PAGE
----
Senegal will start 2023 with gas production, says Sophie Gladima

Invest in Senegal African Energy Week

As one of the exciting offshore plays on the African continent, Senegal has emerged in recent years with giant discoveries in both oil and gas that are set to come online from 2023, completely transforming the country’s economic landscape

“We will start in 2023 with gas production. There will also be exportation – some of it will be used for agriculture, pharmaceutical products, fertiliser and so on. This is part of the Emerging Senegal Plan...Studies are also underway for the rapid construction of a gas pipeline from Nigeria and Morocco through Senegal, which will allow us to beneficiate the value on the continent. Apart from these gas and oil projects, we have quality energy and stable energy at a reasonable price. That will allow us to create many industries and jobs so we can employ our youth,” said Sophie Gladima, Minister of Petroleum and Energies of Senegal, while delivering the keynote address at the African Energy Week 2022 in Cape Town.

Panelists included Mamadou Fall Kane, deputy permanent secretary, Cos-Petrogas; Aguibou BA, executive director, INPG; Joseph Medou, general manager, Senegal's Gas Network (RGS), and Rogers Beall, founder and CEO, Fortesa. The panel was moderated by Rita Madeira, Africa programme officer for the International Energy Agency.

Following the discovery of more than 1 bn barrels of oil and 120 tn cu/ft of natural gas offshore Senegal and Mauritania since 2014, a number of major projects underway in Senegal are set to transform the West African country’s economy over the next five years and put it on the map as a major new hydrocarbon-producing nation. They include the Sangomar Field Development – Senegal’s first oil project on track for first oil in 2023 – and the Greater Tortue Ahmeyim (GTA) gas project on the maritime border of Mauritania and Senegal. 

“Senegal has a proven petroleum system with multiple source rocks. We have two major deepwater discoveries underway. With Petrosen, we have put together the geological story,” said Beall. “We believe that onshore gas can be developed. We have a great platform to build from and are in a position to drill and now provide for the 150 mn cu/ft of day that is our installed market onshore in Senegal, waiting for gas. Even our coal plants are dual-engine and could be using gas. We need your investment.”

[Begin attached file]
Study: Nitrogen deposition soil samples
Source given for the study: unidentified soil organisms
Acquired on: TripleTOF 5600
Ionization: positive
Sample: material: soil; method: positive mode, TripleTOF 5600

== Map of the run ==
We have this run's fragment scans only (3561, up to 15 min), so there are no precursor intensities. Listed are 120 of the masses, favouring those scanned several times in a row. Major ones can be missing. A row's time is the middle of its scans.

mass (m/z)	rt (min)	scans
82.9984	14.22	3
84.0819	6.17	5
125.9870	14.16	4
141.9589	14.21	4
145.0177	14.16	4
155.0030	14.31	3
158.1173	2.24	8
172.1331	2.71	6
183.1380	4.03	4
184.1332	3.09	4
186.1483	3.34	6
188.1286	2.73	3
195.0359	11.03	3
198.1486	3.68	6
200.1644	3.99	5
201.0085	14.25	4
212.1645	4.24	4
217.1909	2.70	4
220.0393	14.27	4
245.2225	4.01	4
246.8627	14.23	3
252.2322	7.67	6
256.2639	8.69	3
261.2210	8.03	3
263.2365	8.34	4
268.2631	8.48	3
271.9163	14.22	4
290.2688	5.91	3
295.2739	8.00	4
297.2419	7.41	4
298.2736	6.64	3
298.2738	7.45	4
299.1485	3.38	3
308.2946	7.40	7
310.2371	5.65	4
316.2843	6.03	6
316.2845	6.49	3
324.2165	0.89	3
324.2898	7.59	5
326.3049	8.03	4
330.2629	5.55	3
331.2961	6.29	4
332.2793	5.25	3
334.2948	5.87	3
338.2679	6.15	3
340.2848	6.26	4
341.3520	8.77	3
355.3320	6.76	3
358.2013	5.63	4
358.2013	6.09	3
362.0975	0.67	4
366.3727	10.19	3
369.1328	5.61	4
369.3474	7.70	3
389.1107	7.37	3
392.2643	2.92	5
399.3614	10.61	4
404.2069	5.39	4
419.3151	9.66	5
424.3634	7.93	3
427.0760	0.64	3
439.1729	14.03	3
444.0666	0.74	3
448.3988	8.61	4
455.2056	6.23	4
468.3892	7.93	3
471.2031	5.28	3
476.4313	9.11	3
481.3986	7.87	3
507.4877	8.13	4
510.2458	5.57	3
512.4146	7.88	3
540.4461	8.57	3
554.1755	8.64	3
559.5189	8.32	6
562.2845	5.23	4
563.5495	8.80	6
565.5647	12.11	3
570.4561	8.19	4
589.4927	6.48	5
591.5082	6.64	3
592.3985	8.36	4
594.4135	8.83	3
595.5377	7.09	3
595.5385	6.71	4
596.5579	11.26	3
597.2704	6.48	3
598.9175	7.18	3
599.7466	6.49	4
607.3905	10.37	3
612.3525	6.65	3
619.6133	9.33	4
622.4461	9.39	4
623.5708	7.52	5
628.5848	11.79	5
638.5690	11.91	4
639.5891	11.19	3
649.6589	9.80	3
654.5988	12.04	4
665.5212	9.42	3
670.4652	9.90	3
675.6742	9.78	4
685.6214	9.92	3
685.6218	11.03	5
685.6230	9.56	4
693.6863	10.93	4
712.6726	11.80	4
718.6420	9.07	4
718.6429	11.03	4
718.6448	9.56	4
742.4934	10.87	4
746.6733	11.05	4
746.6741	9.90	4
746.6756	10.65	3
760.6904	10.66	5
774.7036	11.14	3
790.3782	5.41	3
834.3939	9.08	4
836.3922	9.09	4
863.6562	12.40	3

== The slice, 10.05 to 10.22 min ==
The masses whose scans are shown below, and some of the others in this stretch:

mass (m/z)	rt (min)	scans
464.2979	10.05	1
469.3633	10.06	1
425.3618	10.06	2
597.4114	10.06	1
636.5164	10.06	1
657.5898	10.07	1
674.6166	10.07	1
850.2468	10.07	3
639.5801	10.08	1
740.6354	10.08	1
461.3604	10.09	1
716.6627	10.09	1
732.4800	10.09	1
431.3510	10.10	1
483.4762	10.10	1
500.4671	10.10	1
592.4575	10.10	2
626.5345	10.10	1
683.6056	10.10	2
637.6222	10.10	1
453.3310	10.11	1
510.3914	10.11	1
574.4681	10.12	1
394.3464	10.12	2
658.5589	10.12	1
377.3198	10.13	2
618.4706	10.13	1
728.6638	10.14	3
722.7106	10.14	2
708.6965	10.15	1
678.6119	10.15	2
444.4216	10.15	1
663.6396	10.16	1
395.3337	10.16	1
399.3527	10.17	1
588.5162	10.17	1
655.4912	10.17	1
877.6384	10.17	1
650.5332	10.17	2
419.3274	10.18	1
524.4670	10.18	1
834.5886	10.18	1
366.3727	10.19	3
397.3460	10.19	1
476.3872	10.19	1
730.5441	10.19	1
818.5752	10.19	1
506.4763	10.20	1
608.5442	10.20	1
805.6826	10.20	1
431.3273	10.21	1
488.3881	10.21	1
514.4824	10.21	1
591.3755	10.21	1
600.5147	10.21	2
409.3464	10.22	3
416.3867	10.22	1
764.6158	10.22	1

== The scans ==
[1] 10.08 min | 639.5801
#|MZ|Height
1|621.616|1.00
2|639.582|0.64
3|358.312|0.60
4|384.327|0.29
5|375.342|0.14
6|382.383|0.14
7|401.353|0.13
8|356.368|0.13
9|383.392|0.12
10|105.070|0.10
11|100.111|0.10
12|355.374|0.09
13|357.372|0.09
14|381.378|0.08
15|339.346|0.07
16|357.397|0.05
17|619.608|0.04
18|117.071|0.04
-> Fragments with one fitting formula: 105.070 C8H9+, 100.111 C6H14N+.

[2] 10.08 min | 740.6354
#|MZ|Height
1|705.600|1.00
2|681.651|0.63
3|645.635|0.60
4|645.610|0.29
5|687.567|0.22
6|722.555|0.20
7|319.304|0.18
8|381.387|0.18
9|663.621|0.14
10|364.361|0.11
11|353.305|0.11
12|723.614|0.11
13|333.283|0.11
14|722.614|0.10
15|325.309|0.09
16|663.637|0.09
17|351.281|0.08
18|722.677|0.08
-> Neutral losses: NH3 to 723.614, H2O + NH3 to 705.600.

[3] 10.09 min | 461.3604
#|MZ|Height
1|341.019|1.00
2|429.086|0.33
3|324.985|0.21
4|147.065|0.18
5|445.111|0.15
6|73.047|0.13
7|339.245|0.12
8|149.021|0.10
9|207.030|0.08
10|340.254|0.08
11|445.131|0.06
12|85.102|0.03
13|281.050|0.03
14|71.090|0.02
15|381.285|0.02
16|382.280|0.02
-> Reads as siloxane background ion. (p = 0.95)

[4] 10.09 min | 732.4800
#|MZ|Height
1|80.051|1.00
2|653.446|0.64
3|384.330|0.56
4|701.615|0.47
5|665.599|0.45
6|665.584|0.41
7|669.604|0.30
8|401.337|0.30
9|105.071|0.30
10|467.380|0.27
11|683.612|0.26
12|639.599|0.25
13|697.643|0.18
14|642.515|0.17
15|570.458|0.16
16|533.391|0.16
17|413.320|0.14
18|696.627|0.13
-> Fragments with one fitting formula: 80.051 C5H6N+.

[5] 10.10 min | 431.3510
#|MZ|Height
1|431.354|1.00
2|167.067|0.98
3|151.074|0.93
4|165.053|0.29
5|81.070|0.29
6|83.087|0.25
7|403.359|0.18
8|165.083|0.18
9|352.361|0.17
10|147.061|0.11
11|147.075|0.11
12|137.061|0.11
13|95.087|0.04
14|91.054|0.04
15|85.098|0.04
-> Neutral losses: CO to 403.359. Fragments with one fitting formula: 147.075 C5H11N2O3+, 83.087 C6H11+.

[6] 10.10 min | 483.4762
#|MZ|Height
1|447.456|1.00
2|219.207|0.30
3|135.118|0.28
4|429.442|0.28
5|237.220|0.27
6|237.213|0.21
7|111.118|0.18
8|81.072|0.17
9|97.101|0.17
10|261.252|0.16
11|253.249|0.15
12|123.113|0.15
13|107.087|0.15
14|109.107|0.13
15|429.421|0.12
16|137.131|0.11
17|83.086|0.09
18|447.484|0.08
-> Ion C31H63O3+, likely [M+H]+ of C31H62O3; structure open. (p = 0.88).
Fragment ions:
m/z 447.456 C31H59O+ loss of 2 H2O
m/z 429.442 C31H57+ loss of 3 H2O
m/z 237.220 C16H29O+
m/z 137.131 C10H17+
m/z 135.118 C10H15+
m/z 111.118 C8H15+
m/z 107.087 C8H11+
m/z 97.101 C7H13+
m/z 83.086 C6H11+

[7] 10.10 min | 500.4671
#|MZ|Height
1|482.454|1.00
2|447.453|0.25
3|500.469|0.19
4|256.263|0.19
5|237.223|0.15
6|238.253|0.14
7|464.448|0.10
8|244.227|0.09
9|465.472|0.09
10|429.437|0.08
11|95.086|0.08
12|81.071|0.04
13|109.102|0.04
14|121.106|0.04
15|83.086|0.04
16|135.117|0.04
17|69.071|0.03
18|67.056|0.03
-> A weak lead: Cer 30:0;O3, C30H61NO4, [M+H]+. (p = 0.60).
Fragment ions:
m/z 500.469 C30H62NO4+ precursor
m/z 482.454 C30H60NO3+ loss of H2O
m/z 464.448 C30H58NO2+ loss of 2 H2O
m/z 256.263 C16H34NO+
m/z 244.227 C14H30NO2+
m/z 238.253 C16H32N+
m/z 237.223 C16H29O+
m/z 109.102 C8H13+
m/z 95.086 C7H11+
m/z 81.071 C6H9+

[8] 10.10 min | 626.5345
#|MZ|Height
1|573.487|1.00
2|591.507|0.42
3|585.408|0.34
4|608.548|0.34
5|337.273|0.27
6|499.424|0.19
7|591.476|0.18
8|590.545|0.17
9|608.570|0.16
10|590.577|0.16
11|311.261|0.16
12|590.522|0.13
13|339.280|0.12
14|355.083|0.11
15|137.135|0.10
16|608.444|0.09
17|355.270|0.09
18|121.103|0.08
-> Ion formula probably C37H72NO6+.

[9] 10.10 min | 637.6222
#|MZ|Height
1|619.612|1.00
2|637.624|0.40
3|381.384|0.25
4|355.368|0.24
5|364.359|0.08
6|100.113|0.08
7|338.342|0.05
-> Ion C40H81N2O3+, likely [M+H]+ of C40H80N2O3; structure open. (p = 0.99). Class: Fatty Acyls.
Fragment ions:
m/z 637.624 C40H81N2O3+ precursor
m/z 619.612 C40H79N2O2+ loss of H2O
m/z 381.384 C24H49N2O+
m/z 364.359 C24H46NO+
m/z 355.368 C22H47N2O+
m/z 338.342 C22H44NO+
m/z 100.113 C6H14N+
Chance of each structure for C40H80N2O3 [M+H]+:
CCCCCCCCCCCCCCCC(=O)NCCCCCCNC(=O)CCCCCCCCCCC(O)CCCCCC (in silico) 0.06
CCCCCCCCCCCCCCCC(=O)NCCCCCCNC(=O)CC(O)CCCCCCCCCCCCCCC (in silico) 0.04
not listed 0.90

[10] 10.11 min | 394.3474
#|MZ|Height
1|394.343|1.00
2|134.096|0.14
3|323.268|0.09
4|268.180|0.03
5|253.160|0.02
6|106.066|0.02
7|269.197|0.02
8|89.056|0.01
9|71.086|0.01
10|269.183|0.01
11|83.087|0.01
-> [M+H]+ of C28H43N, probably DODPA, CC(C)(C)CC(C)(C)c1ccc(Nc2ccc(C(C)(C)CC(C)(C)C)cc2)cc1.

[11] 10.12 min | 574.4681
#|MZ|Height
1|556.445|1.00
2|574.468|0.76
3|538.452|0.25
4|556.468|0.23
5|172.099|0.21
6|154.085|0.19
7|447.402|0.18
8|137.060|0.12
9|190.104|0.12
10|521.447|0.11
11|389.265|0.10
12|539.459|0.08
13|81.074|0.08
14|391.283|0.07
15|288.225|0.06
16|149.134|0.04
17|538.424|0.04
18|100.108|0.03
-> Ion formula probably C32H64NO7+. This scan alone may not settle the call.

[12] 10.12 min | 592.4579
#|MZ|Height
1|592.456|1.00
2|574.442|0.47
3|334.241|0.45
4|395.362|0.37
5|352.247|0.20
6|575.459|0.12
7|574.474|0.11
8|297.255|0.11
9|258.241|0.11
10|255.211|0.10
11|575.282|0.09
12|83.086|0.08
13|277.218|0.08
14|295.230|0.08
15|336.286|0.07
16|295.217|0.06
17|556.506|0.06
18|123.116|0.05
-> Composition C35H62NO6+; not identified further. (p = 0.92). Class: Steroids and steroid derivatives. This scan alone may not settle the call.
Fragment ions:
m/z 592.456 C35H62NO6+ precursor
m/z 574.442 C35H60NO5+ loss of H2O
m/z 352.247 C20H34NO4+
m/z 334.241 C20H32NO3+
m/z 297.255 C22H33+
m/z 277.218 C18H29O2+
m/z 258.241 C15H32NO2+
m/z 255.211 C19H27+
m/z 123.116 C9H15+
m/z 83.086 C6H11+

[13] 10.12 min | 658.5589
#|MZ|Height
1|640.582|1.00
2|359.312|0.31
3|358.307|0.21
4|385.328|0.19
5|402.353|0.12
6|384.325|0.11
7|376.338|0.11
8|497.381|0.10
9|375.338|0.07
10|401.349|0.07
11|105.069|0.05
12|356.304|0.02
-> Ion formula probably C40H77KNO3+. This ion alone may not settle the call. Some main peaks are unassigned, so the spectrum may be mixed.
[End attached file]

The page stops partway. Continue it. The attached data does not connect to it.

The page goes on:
From the outset, Senegal has made it clear that its vast hydrocarbon resources will be used to fast-track socioeconomic development through both the export of gas to electricity-deficient countries in the region, as well as the creation of a domestic electricity market, with a view to reaching universal energy access by 2025. For African countries endowed with both hydrocarbon and renewable resources, Senegal’s diversified energy mix can serve as a model compared to other, single resource-centric economies. 

“Senegal has decided to maximise its electricity production from natural gas,” said Gladima. “This production of electricity from gas will allow us to reduce costs. Natural gas has long-played a role in reducing carbon emissions, as well as costs less than coal and oil. This will help to reduce greenhouse gas effects, so that there will be cleaner technologies like hydrogen and biogas.”

Meanwhile, Senegal has implemented robust legal requirements for oil companies to make use of local personnel and suppliers, with a view to ensuring that Senegal’s oil and gas revenues are shared in a transparent and equitable manner. In addition to bringing first gas developments online from 2023 onward, Senegal is seeking to develop new industries linked to hydrocarbons such as petrochemicals, pharmaceuticals and fertilisers, along with a broad utilisation of gas-to-power projects that can lower the costs of production.

 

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